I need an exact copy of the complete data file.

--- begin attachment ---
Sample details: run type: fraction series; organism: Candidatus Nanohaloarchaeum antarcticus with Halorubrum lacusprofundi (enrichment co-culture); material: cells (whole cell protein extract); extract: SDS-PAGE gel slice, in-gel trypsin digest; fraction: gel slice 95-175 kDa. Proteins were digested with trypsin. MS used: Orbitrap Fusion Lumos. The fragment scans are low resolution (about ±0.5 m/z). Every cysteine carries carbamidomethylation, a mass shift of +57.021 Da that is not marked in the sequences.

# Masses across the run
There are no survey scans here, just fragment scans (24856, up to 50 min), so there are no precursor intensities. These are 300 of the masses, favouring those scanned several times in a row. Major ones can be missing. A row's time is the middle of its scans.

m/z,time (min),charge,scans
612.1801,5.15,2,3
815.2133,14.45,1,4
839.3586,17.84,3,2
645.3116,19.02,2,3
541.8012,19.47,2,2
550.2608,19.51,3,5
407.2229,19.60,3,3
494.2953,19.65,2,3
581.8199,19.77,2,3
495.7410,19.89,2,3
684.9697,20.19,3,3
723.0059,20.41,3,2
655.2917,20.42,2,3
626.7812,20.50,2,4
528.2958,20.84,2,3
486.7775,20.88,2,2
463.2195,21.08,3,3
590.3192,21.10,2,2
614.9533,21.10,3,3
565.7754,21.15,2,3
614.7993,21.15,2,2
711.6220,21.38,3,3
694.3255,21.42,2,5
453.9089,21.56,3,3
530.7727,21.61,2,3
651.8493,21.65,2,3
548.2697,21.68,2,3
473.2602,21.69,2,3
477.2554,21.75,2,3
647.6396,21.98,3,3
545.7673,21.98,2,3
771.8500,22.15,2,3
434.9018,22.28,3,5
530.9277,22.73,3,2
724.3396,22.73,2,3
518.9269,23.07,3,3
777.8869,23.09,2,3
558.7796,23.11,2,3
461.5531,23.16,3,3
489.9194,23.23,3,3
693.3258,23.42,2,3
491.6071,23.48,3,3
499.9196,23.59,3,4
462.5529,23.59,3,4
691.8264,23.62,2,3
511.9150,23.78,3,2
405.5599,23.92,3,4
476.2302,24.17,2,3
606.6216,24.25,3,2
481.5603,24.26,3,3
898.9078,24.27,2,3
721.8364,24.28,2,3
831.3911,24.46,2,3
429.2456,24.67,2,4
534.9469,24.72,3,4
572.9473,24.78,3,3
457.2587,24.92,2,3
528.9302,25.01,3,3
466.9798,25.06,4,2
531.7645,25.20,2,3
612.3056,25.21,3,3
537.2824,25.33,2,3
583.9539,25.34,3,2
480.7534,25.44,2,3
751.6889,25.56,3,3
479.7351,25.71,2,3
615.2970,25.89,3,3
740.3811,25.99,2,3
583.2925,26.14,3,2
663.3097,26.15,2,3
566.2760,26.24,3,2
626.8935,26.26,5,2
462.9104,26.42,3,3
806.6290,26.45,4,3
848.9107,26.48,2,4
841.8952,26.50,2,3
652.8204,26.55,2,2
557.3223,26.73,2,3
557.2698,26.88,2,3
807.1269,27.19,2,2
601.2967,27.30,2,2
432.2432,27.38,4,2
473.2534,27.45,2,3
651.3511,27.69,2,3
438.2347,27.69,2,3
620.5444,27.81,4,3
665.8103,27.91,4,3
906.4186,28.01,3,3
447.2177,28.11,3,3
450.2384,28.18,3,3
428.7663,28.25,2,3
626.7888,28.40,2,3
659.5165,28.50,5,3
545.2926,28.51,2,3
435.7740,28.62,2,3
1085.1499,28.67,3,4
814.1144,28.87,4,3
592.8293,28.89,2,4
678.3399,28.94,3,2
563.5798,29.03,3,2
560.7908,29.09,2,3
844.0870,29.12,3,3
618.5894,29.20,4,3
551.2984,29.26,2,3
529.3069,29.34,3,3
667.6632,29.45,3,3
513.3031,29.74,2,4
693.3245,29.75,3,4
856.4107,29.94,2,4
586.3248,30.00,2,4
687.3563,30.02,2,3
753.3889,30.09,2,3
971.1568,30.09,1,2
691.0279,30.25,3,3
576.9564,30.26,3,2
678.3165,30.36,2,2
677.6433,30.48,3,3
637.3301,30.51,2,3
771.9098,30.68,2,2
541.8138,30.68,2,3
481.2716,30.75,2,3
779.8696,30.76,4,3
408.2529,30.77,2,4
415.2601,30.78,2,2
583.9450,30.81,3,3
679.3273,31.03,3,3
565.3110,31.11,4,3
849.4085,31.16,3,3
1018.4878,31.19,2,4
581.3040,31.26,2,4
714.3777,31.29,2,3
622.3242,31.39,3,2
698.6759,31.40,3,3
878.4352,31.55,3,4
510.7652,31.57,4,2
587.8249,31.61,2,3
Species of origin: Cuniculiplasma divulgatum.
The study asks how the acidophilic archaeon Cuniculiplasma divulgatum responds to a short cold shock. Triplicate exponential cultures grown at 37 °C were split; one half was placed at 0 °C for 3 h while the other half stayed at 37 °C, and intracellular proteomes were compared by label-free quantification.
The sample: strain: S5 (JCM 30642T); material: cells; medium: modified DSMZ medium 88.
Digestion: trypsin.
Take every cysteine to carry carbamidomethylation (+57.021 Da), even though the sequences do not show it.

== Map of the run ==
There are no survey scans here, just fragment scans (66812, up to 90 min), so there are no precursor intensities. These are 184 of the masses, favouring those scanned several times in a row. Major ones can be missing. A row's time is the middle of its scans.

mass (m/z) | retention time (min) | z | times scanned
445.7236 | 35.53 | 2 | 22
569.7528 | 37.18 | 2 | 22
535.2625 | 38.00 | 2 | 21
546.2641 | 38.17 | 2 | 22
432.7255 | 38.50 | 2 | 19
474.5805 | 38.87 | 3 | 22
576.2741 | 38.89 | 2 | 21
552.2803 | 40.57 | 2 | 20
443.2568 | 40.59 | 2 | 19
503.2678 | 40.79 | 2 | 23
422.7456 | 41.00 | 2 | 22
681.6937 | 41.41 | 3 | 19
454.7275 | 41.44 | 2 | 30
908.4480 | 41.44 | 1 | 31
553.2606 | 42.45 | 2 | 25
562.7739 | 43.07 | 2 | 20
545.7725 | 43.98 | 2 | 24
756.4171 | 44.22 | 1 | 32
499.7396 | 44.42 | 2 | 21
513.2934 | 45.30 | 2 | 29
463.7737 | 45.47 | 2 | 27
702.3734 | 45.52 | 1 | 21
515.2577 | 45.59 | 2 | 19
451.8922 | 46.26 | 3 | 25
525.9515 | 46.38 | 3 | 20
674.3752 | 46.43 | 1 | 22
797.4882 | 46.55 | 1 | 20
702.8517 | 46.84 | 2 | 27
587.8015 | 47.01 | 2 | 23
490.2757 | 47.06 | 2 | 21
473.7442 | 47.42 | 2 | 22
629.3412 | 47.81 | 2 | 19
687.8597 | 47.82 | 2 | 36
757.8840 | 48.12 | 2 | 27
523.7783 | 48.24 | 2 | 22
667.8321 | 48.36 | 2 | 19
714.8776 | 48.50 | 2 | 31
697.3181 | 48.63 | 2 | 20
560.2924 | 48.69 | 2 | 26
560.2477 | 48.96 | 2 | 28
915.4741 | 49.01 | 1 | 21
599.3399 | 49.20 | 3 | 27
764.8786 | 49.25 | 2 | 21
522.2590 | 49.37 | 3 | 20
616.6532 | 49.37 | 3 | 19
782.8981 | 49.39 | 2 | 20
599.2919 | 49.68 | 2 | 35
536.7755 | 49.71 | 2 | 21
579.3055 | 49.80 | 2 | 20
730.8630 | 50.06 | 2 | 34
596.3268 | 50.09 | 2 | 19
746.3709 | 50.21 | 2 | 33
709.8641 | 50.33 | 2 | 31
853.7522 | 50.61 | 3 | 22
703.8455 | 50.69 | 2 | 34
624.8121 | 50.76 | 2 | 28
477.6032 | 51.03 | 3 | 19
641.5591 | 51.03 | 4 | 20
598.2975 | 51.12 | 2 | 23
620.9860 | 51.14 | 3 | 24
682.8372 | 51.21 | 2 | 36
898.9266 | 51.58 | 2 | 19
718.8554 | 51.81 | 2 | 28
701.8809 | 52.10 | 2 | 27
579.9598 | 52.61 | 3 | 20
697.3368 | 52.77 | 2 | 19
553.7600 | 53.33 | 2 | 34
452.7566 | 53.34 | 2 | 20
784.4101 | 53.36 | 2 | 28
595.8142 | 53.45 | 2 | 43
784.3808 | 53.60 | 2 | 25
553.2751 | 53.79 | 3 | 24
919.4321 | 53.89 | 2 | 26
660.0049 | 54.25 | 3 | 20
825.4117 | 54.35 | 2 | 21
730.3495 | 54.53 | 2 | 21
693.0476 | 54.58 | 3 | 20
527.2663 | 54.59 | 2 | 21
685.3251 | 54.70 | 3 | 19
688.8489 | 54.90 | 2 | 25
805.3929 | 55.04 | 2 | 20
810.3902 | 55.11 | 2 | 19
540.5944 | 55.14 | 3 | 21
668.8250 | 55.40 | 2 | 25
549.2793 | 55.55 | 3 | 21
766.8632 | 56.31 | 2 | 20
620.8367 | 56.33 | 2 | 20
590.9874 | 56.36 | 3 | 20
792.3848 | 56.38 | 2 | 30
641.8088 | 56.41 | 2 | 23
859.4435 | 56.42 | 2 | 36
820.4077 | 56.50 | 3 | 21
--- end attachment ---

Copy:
Sample details: run type: fraction series; organism: Candidatus Nanohaloarchaeum antarcticus with Halorubrum lacusprofundi (enrichment co-culture); material: cells (whole cell protein extract); extract: SDS-PAGE gel slice, in-gel trypsin digest; fraction: gel slice 95-175 kDa. Proteins were digested with trypsin. MS used: Orbitrap Fusion Lumos. The fragment scans are low resolution (about ±0.5 m/z). Every cysteine carries carbamidomethylation, a mass shift of +57.021 Da that is not marked in the sequences.

# Masses across the run
There are no survey scans here, just fragment scans (24856, up to 50 min), so there are no precursor intensities. These are 300 of the masses, favouring those scanned several times in a row. Major ones can be missing. A row's time is the middle of its scans.

m/z,time (min),charge,scans
612.1801,5.15,2,3
815.2133,14.45,1,4
839.3586,17.84,3,2
645.3116,19.02,2,3
541.8012,19.47,2,2
550.2608,19.51,3,5
407.2229,19.60,3,3
494.2953,19.65,2,3
581.8199,19.77,2,3
495.7410,19.89,2,3
684.9697,20.19,3,3
723.0059,20.41,3,2
655.2917,20.42,2,3
626.7812,20.50,2,4
528.2958,20.84,2,3
486.7775,20.88,2,2
463.2195,21.08,3,3
590.3192,21.10,2,2
614.9533,21.10,3,3
565.7754,21.15,2,3
614.7993,21.15,2,2
711.6220,21.38,3,3
694.3255,21.42,2,5
453.9089,21.56,3,3
530.7727,21.61,2,3
651.8493,21.65,2,3
548.2697,21.68,2,3
473.2602,21.69,2,3
477.2554,21.75,2,3
647.6396,21.98,3,3
545.7673,21.98,2,3
771.8500,22.15,2,3
434.9018,22.28,3,5
530.9277,22.73,3,2
724.3396,22.73,2,3
518.9269,23.07,3,3
777.8869,23.09,2,3
558.7796,23.11,2,3
461.5531,23.16,3,3
489.9194,23.23,3,3
693.3258,23.42,2,3
491.6071,23.48,3,3
499.9196,23.59,3,4
462.5529,23.59,3,4
691.8264,23.62,2,3
511.9150,23.78,3,2
405.5599,23.92,3,4
476.2302,24.17,2,3
606.6216,24.25,3,2
481.5603,24.26,3,3
898.9078,24.27,2,3
721.8364,24.28,2,3
831.3911,24.46,2,3
429.2456,24.67,2,4
534.9469,24.72,3,4
572.9473,24.78,3,3
457.2587,24.92,2,3
528.9302,25.01,3,3
466.9798,25.06,4,2
531.7645,25.20,2,3
612.3056,25.21,3,3
537.2824,25.33,2,3
583.9539,25.34,3,2
480.7534,25.44,2,3
751.6889,25.56,3,3
479.7351,25.71,2,3
615.2970,25.89,3,3
740.3811,25.99,2,3
583.2925,26.14,3,2
663.3097,26.15,2,3
566.2760,26.24,3,2
626.8935,26.26,5,2
462.9104,26.42,3,3
806.6290,26.45,4,3
848.9107,26.48,2,4
841.8952,26.50,2,3
652.8204,26.55,2,2
557.3223,26.73,2,3
557.2698,26.88,2,3
807.1269,27.19,2,2
601.2967,27.30,2,2
432.2432,27.38,4,2
473.2534,27.45,2,3
651.3511,27.69,2,3
438.2347,27.69,2,3
620.5444,27.81,4,3
665.8103,27.91,4,3
906.4186,28.01,3,3
447.2177,28.11,3,3
450.2384,28.18,3,3
428.7663,28.25,2,3
626.7888,28.40,2,3
659.5165,28.50,5,3
545.2926,28.51,2,3
435.7740,28.62,2,3
1085.1499,28.67,3,4
814.1144,28.87,4,3
592.8293,28.89,2,4
678.3399,28.94,3,2
563.5798,29.03,3,2
560.7908,29.09,2,3
844.0870,29.12,3,3
618.5894,29.20,4,3
551.2984,29.26,2,3
529.3069,29.34,3,3
667.6632,29.45,3,3
513.3031,29.74,2,4
693.3245,29.75,3,4
856.4107,29.94,2,4
586.3248,30.00,2,4
687.3563,30.02,2,3
753.3889,30.09,2,3
971.1568,30.09,1,2
691.0279,30.25,3,3
576.9564,30.26,3,2
678.3165,30.36,2,2
677.6433,30.48,3,3
637.3301,30.51,2,3
771.9098,30.68,2,2
541.8138,30.68,2,3
481.2716,30.75,2,3
779.8696,30.76,4,3
408.2529,30.77,2,4
415.2601,30.78,2,2
583.9450,30.81,3,3
679.3273,31.03,3,3
565.3110,31.11,4,3
849.4085,31.16,3,3
1018.4878,31.19,2,4
581.3040,31.26,2,4
714.3777,31.29,2,3
622.3242,31.39,3,2
698.6759,31.40,3,3
878.4352,31.55,3,4
510.7652,31.57,4,2
587.8249,31.61,2,3
Species of origin: Cuniculiplasma divulgatum.
The study asks how the acidophilic archaeon Cuniculiplasma divulgatum responds to a short cold shock. Triplicate exponential cultures grown at 37 °C were split; one half was placed at 0 °C for 3 h while the other half stayed at 37 °C, and intracellular proteomes were compared by label-free quantification.
The sample: strain: S5 (JCM 30642T); material: cells; medium: modified DSMZ medium 88.
Digestion: trypsin.
Take every cysteine to carry carbamidomethylation (+57.021 Da), even though the sequences do not show it.

== Map of the run ==
There are no survey scans here, just fragment scans (66812, up to 90 min), so there are no precursor intensities. These are 184 of the masses, favouring those scanned several times in a row. Major ones can be missing. A row's time is the middle of its scans.

mass (m/z) | retention time (min) | z | times scanned
445.7236 | 35.53 | 2 | 22
569.7528 | 37.18 | 2 | 22
535.2625 | 38.00 | 2 | 21
546.2641 | 38.17 | 2 | 22
432.7255 | 38.50 | 2 | 19
474.5805 | 38.87 | 3 | 22
576.2741 | 38.89 | 2 | 21
552.2803 | 40.57 | 2 | 20
443.2568 | 40.59 | 2 | 19
503.2678 | 40.79 | 2 | 23
422.7456 | 41.00 | 2 | 22
681.6937 | 41.41 | 3 | 19
454.7275 | 41.44 | 2 | 30
908.4480 | 41.44 | 1 | 31
553.2606 | 42.45 | 2 | 25
562.7739 | 43.07 | 2 | 20
545.7725 | 43.98 | 2 | 24
756.4171 | 44.22 | 1 | 32
499.7396 | 44.42 | 2 | 21
513.2934 | 45.30 | 2 | 29
463.7737 | 45.47 | 2 | 27
702.3734 | 45.52 | 1 | 21
515.2577 | 45.59 | 2 | 19
451.8922 | 46.26 | 3 | 25
525.9515 | 46.38 | 3 | 20
674.3752 | 46.43 | 1 | 22
797.4882 | 46.55 | 1 | 20
702.8517 | 46.84 | 2 | 27
587.8015 | 47.01 | 2 | 23
490.2757 | 47.06 | 2 | 21
473.7442 | 47.42 | 2 | 22
629.3412 | 47.81 | 2 | 19
687.8597 | 47.82 | 2 | 36
757.8840 | 48.12 | 2 | 27
523.7783 | 48.24 | 2 | 22
667.8321 | 48.36 | 2 | 19
714.8776 | 48.50 | 2 | 31
697.3181 | 48.63 | 2 | 20
560.2924 | 48.69 | 2 | 26
560.2477 | 48.96 | 2 | 28
915.4741 | 49.01 | 1 | 21
599.3399 | 49.20 | 3 | 27
764.8786 | 49.25 | 2 | 21
522.2590 | 49.37 | 3 | 20
616.6532 | 49.37 | 3 | 19
782.8981 | 49.39 | 2 | 20
599.2919 | 49.68 | 2 | 35
536.7755 | 49.71 | 2 | 21
579.3055 | 49.80 | 2 | 20
730.8630 | 50.06 | 2 | 34
596.3268 | 50.09 | 2 | 19
746.3709 | 50.21 | 2 | 33
709.8641 | 50.33 | 2 | 31
853.7522 | 50.61 | 3 | 22
703.8455 | 50.69 | 2 | 34
624.8121 | 50.76 | 2 | 28
477.6032 | 51.03 | 3 | 19
641.5591 | 51.03 | 4 | 20
598.2975 | 51.12 | 2 | 23
620.9860 | 51.14 | 3 | 24
682.8372 | 51.21 | 2 | 36
898.9266 | 51.58 | 2 | 19
718.8554 | 51.81 | 2 | 28
701.8809 | 52.10 | 2 | 27
579.9598 | 52.61 | 3 | 20
697.3368 | 52.77 | 2 | 19
553.7600 | 53.33 | 2 | 34
452.7566 | 53.34 | 2 | 20
784.4101 | 53.36 | 2 | 28
595.8142 | 53.45 | 2 | 43
784.3808 | 53.60 | 2 | 25
553.2751 | 53.79 | 3 | 24
919.4321 | 53.89 | 2 | 26
660.0049 | 54.25 | 3 | 20
825.4117 | 54.35 | 2 | 21
730.3495 | 54.53 | 2 | 21
693.0476 | 54.58 | 3 | 20
527.2663 | 54.59 | 2 | 21
685.3251 | 54.70 | 3 | 19
688.8489 | 54.90 | 2 | 25
805.3929 | 55.04 | 2 | 20
810.3902 | 55.11 | 2 | 19
540.5944 | 55.14 | 3 | 21
668.8250 | 55.40 | 2 | 25
549.2793 | 55.55 | 3 | 21
766.8632 | 56.31 | 2 | 20
620.8367 | 56.33 | 2 | 20
590.9874 | 56.36 | 3 | 20
792.3848 | 56.38 | 2 | 30
641.8088 | 56.41 | 2 | 23
859.4435 | 56.42 | 2 | 36
820.4077 | 56.50 | 3 | 21